An interview with the Pet Shop Boys
The Pet Shop Boys to talk to Jack Carringtonabout ballet, the biggest tour everand an exclusive announcement
It has been thirty years since Pet Shop Boys Neil Tennant and Chris Lowe met as students in an electronics shop in Chelsea. Since then they have gone on to become one of the world’s most successful bands, selling over 100 million records and cultivating a unique catalogue of songs which straddles the fine line between pop and art. In the past year the pair have been hectically busy as usual. In March they launched their hit ballet “The Most Incredible Thing” at Sadlers Wells, before taking to the road to support Take That on the biggest tour in the history of the UK. Somehow they also found time to write 16 new songs for their next album which they are due to start recording this month.As I arrive at the Pet Shop Boys’ airy Kensington offices, Neil – whose lyrics range from sincere romanticism to sardonic humour – makes a point of injecting a sense of Oxbridge rivalry into the proceedings. Without prompting, he begins to recall the time he spoke at the Oxford Union. “Apparently it was the largest audience they’d had since Ronald Reagan. It was a fascinating experience.”A few minutes later Chris arrives looking slightly agitated and muttering about the terrible journey across London. Fortunately, he spots the box of patisseries in my hand; his face immediately lights up. “Oh, you’ve brought cake! Well, that changes everything of course,” he enthuses, “I’ll even have a cup of tea now”.As we sit down with tea and cake, I begin by asking them about their ballet – why did they decide to write it?“As far as some of the critics are concerned there’s always the slight whiff of a vanity project with these things.” sighs Neil.“We did it because we were asked to!” Chris interjects, “We didn’t just go to Sadler’s Wells and say ‘Hey, can we write a ballet?’”“We were asked to write a piece of music by our friend Ivan Putrov, who’s a principal dancer at the Royal Ballet,” explains Neil, “And we wanted to do something like this after Closer to Heaven (The Pet Shop Boys’ 2001 musical). In a way it’s like writing the score to a silent film, which of course we did for Battleship Potemkin.”I ask whether writing a ballet will change their approach to pop.“It’s quite different to writing a pop song – the structure is far less rigid,” answers Chris.“You write a ballet to according to a set of themes, with longer melodic sequences. And best of all, I don’t have to write any lyrics”, Neil adds with a laugh.The conversation turns to Take That’s Progress tour, for which the Pet Shop Boys provided a support set which one journalist compared to ‘getting Michelangelo in to paint the kitchen ceiling’. So, how did it feel to be part of the biggest tour in UK music history?“Well one of the reasons we did it was that they were performing eight nights at Wembley Stadium – phenomenal,” says Chris between mouthfuls of cake, “I think only Steps are going to surpass that. Of course we’ll be supporting them as well. We’re the band you come to for supporting multiple stadium nights”, he adds with a distinctly mischievous glint in his eye.Neil looks slightly exasperated. “Don’t be ridiculous, Steps aren’t doing stadiums”.“Not yet, they’re not – this is only their first comeback!” replies Chris with mock sincerity, “Take That started out with arenas, now they’ve set the template.”I ask Neil and Chris about the recent Time Magazine feature which names their 1991 single ‘Being Boring’ as one of the best 100 songs released since the magazine began in 1923. Unwittingly, I seem to have stumbled upon what appears to be an exclusive announcement. “I was listening to some of our old songs recently, because we’re putting out another B-sides album in February, like an ‘Alternative’ part two. But we’re calling it Format,” says Neil, referring to their classic B-sides collection from 1995.Chris sounds a little concerned, “We’re not announcing that yet, are we?”“Well why not – these things are usually leaked through some Japanese website anyway. I’d rather it came out here,” insists Neil. “It’s all our B-sides from 1996 to 2009, starting with The Truck Driver and His Mate”.“Oh I like that song,” Chris pipes up, “It’s just our little tribute to Oasis. In fact Jon Savage pointed out that it’s the chord change from Some Might Say. Though he’d better not put that in the sleeve notes when he writes them.”“Actually I think some of our best songs are B-sides,” declares Neil, “Because on a B-side you can do what you like”.As elder statesmen of pop, the pair seem somewhat disillusioned with the current scene. “At the moment, there’s no movement I’m enthralled by,” says Chris, “I mean when I hear dubstep now I think ‘are we really still doing this?’ Although Chase and Status are good live. And they have this fantastic idea where they split up and perform separately.”“We should do that” enthuses Neil, “Just ‘Pet Shop Boy’ – we could cover the same number of venues in half the time, doing a DJ set”, he giggles, “Of course, we’ll just play our own records off vinyl”.With the new album set to be released next Autumn, as well as the release of a B-sides collection and the return of their ballet to Sadler’s Wells, they may well need to employ such time-saving techniques. 2012 looks to be yet another busy year for the Pet Shop Boys.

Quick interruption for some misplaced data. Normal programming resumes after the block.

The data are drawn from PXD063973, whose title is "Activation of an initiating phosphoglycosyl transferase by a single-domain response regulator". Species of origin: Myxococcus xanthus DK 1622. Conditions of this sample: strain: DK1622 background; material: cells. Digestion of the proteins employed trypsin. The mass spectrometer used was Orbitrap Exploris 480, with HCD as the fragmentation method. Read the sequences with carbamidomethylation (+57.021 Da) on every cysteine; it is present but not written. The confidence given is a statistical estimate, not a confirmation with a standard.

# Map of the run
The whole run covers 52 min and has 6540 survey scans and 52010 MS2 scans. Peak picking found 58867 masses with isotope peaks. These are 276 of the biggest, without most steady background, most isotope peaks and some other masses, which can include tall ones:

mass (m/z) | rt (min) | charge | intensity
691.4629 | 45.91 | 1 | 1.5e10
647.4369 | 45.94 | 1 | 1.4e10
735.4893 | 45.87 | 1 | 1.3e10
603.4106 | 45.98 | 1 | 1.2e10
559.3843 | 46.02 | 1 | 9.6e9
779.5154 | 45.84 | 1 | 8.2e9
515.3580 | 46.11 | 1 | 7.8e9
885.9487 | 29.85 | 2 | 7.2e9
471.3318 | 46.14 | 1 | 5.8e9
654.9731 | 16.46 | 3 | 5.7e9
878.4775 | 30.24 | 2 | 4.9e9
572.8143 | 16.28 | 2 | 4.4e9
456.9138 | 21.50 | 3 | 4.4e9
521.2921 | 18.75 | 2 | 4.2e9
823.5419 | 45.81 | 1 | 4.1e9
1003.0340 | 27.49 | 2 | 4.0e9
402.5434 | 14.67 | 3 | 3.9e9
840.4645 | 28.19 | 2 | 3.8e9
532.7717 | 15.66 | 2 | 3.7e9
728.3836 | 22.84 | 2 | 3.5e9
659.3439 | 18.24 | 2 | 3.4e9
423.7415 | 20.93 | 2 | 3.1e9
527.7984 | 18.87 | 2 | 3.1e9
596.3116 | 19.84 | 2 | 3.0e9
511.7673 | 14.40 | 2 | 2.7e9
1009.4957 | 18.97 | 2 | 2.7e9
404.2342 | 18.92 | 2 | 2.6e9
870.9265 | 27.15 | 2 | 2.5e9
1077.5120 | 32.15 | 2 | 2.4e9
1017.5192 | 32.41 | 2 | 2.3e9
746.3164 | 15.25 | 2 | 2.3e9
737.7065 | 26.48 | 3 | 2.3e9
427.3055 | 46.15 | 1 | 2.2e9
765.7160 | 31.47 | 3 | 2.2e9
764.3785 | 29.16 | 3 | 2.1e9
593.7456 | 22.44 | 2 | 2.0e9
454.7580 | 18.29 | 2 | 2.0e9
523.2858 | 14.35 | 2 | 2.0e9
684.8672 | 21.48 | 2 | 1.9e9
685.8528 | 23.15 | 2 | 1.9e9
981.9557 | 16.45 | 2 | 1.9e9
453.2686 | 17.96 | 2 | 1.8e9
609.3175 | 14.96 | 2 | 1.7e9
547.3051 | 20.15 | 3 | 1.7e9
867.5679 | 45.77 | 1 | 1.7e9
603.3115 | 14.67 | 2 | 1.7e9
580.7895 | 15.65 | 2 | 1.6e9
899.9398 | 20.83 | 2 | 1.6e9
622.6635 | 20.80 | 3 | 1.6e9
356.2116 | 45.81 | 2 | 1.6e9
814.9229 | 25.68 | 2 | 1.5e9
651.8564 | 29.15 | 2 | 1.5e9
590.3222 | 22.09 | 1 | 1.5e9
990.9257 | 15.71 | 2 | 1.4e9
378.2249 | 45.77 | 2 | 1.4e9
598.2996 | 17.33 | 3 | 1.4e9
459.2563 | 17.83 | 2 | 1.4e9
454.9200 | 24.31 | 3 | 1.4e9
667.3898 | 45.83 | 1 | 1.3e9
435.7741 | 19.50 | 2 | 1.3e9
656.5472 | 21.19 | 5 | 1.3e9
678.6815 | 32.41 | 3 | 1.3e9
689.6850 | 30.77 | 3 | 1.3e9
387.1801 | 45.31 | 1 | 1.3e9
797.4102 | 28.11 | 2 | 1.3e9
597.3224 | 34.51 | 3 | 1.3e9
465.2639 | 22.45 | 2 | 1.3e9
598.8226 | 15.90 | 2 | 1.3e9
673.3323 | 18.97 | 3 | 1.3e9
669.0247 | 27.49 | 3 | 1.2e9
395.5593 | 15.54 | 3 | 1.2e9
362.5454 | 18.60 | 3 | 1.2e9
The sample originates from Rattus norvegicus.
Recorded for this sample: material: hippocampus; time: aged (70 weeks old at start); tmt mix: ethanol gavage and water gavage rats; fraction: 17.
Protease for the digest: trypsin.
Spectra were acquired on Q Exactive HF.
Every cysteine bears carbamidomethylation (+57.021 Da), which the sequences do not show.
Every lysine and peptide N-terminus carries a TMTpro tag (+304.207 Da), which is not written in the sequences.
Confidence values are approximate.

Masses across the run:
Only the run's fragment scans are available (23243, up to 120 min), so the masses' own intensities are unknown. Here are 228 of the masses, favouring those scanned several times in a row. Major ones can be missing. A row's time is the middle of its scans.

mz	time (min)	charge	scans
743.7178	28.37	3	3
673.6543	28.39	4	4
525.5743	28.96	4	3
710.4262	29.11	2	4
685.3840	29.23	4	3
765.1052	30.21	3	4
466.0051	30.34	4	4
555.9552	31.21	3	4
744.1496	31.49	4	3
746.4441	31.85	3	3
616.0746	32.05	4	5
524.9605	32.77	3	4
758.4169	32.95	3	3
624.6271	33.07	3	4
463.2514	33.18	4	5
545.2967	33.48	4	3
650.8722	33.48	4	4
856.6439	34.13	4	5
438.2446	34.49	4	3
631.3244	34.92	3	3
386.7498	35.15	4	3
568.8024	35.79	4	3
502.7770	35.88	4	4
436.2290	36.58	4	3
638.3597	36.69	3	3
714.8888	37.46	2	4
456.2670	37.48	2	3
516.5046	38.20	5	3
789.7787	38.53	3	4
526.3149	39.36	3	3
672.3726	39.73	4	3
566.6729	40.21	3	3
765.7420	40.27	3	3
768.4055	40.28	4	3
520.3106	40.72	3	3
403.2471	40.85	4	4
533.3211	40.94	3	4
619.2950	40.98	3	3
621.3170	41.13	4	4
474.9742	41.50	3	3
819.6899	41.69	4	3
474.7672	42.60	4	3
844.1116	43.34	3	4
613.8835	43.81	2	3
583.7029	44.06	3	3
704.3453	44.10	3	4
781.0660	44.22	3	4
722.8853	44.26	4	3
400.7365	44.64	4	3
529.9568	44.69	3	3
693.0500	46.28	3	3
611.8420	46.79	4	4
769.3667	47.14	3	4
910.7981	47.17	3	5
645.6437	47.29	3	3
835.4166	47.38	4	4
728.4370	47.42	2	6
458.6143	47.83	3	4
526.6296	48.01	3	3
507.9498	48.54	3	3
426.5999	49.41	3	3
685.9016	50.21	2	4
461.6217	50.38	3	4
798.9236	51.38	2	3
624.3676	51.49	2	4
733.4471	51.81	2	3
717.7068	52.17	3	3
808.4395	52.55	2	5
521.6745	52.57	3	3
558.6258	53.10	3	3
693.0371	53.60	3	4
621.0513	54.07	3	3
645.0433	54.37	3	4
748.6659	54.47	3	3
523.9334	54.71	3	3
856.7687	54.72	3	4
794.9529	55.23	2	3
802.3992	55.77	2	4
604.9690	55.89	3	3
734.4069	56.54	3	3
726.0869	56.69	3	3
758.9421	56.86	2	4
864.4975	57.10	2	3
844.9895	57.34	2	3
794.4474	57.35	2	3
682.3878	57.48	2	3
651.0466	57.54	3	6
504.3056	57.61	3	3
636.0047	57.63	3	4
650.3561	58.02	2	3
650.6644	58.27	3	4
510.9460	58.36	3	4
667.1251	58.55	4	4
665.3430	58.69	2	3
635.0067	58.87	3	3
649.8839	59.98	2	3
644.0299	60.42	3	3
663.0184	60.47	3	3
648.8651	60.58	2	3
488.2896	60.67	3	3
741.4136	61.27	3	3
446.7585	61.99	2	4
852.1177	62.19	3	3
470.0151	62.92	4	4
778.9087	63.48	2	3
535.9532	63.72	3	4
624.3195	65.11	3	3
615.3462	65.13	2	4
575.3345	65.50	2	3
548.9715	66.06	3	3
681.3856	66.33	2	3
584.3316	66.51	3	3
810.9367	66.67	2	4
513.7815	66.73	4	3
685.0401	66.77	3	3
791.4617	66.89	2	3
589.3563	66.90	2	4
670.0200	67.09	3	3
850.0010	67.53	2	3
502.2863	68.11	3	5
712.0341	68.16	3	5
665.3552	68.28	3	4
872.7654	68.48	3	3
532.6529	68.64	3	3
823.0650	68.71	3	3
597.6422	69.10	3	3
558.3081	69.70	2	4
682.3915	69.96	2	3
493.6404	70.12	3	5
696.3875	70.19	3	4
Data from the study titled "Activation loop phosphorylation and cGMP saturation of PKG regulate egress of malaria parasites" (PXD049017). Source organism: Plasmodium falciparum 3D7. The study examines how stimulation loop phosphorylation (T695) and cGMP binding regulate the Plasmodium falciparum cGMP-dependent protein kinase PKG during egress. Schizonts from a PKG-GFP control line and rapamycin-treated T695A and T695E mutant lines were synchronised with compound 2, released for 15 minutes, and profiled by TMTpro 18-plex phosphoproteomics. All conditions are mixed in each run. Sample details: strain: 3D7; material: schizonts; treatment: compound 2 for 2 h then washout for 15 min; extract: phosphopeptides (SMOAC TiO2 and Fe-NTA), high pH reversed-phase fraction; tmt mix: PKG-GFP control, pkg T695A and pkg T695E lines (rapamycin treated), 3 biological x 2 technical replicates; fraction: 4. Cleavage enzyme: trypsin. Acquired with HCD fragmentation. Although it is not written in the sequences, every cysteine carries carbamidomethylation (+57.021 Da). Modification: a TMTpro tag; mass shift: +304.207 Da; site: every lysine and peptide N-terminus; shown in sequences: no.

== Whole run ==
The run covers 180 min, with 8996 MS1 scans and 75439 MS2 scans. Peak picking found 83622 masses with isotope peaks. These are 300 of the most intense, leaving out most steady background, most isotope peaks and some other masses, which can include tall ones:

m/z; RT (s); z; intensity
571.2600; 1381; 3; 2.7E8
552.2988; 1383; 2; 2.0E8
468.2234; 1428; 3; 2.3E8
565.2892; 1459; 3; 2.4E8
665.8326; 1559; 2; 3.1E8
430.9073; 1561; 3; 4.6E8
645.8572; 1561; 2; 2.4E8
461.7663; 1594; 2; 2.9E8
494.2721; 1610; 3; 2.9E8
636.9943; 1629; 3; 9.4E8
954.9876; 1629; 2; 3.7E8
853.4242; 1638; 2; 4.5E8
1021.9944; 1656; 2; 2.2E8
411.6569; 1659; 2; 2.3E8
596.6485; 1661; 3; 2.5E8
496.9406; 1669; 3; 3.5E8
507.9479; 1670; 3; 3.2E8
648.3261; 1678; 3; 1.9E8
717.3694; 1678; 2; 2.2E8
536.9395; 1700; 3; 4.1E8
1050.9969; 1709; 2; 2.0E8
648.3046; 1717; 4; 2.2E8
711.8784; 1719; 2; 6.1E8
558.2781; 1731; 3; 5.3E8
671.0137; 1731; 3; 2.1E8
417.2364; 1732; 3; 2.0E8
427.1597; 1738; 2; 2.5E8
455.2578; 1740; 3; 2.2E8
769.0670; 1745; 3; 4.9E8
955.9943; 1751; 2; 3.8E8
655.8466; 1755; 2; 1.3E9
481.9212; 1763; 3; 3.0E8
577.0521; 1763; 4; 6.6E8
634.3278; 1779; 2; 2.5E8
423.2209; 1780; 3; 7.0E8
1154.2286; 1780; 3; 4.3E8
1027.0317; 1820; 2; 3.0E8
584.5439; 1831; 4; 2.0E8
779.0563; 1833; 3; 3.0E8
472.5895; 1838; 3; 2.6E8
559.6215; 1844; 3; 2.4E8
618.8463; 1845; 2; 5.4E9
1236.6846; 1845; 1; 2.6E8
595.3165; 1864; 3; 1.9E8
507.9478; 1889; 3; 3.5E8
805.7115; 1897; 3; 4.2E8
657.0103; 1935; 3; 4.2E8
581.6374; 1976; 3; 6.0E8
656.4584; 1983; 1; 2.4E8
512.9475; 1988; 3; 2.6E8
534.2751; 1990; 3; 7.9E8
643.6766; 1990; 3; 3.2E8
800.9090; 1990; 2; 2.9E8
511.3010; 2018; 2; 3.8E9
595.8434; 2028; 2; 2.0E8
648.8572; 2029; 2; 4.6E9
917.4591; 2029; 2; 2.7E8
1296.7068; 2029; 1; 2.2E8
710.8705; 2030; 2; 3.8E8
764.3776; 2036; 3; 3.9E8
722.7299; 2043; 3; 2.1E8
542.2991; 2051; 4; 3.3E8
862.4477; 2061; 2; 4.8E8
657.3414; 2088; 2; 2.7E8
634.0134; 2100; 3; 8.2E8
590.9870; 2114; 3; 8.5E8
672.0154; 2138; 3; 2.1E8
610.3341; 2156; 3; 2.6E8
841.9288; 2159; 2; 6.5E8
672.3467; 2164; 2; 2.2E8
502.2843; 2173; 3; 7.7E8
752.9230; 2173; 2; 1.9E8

Taken from: Varsity.co.uk
Interviewer: Jack Carrington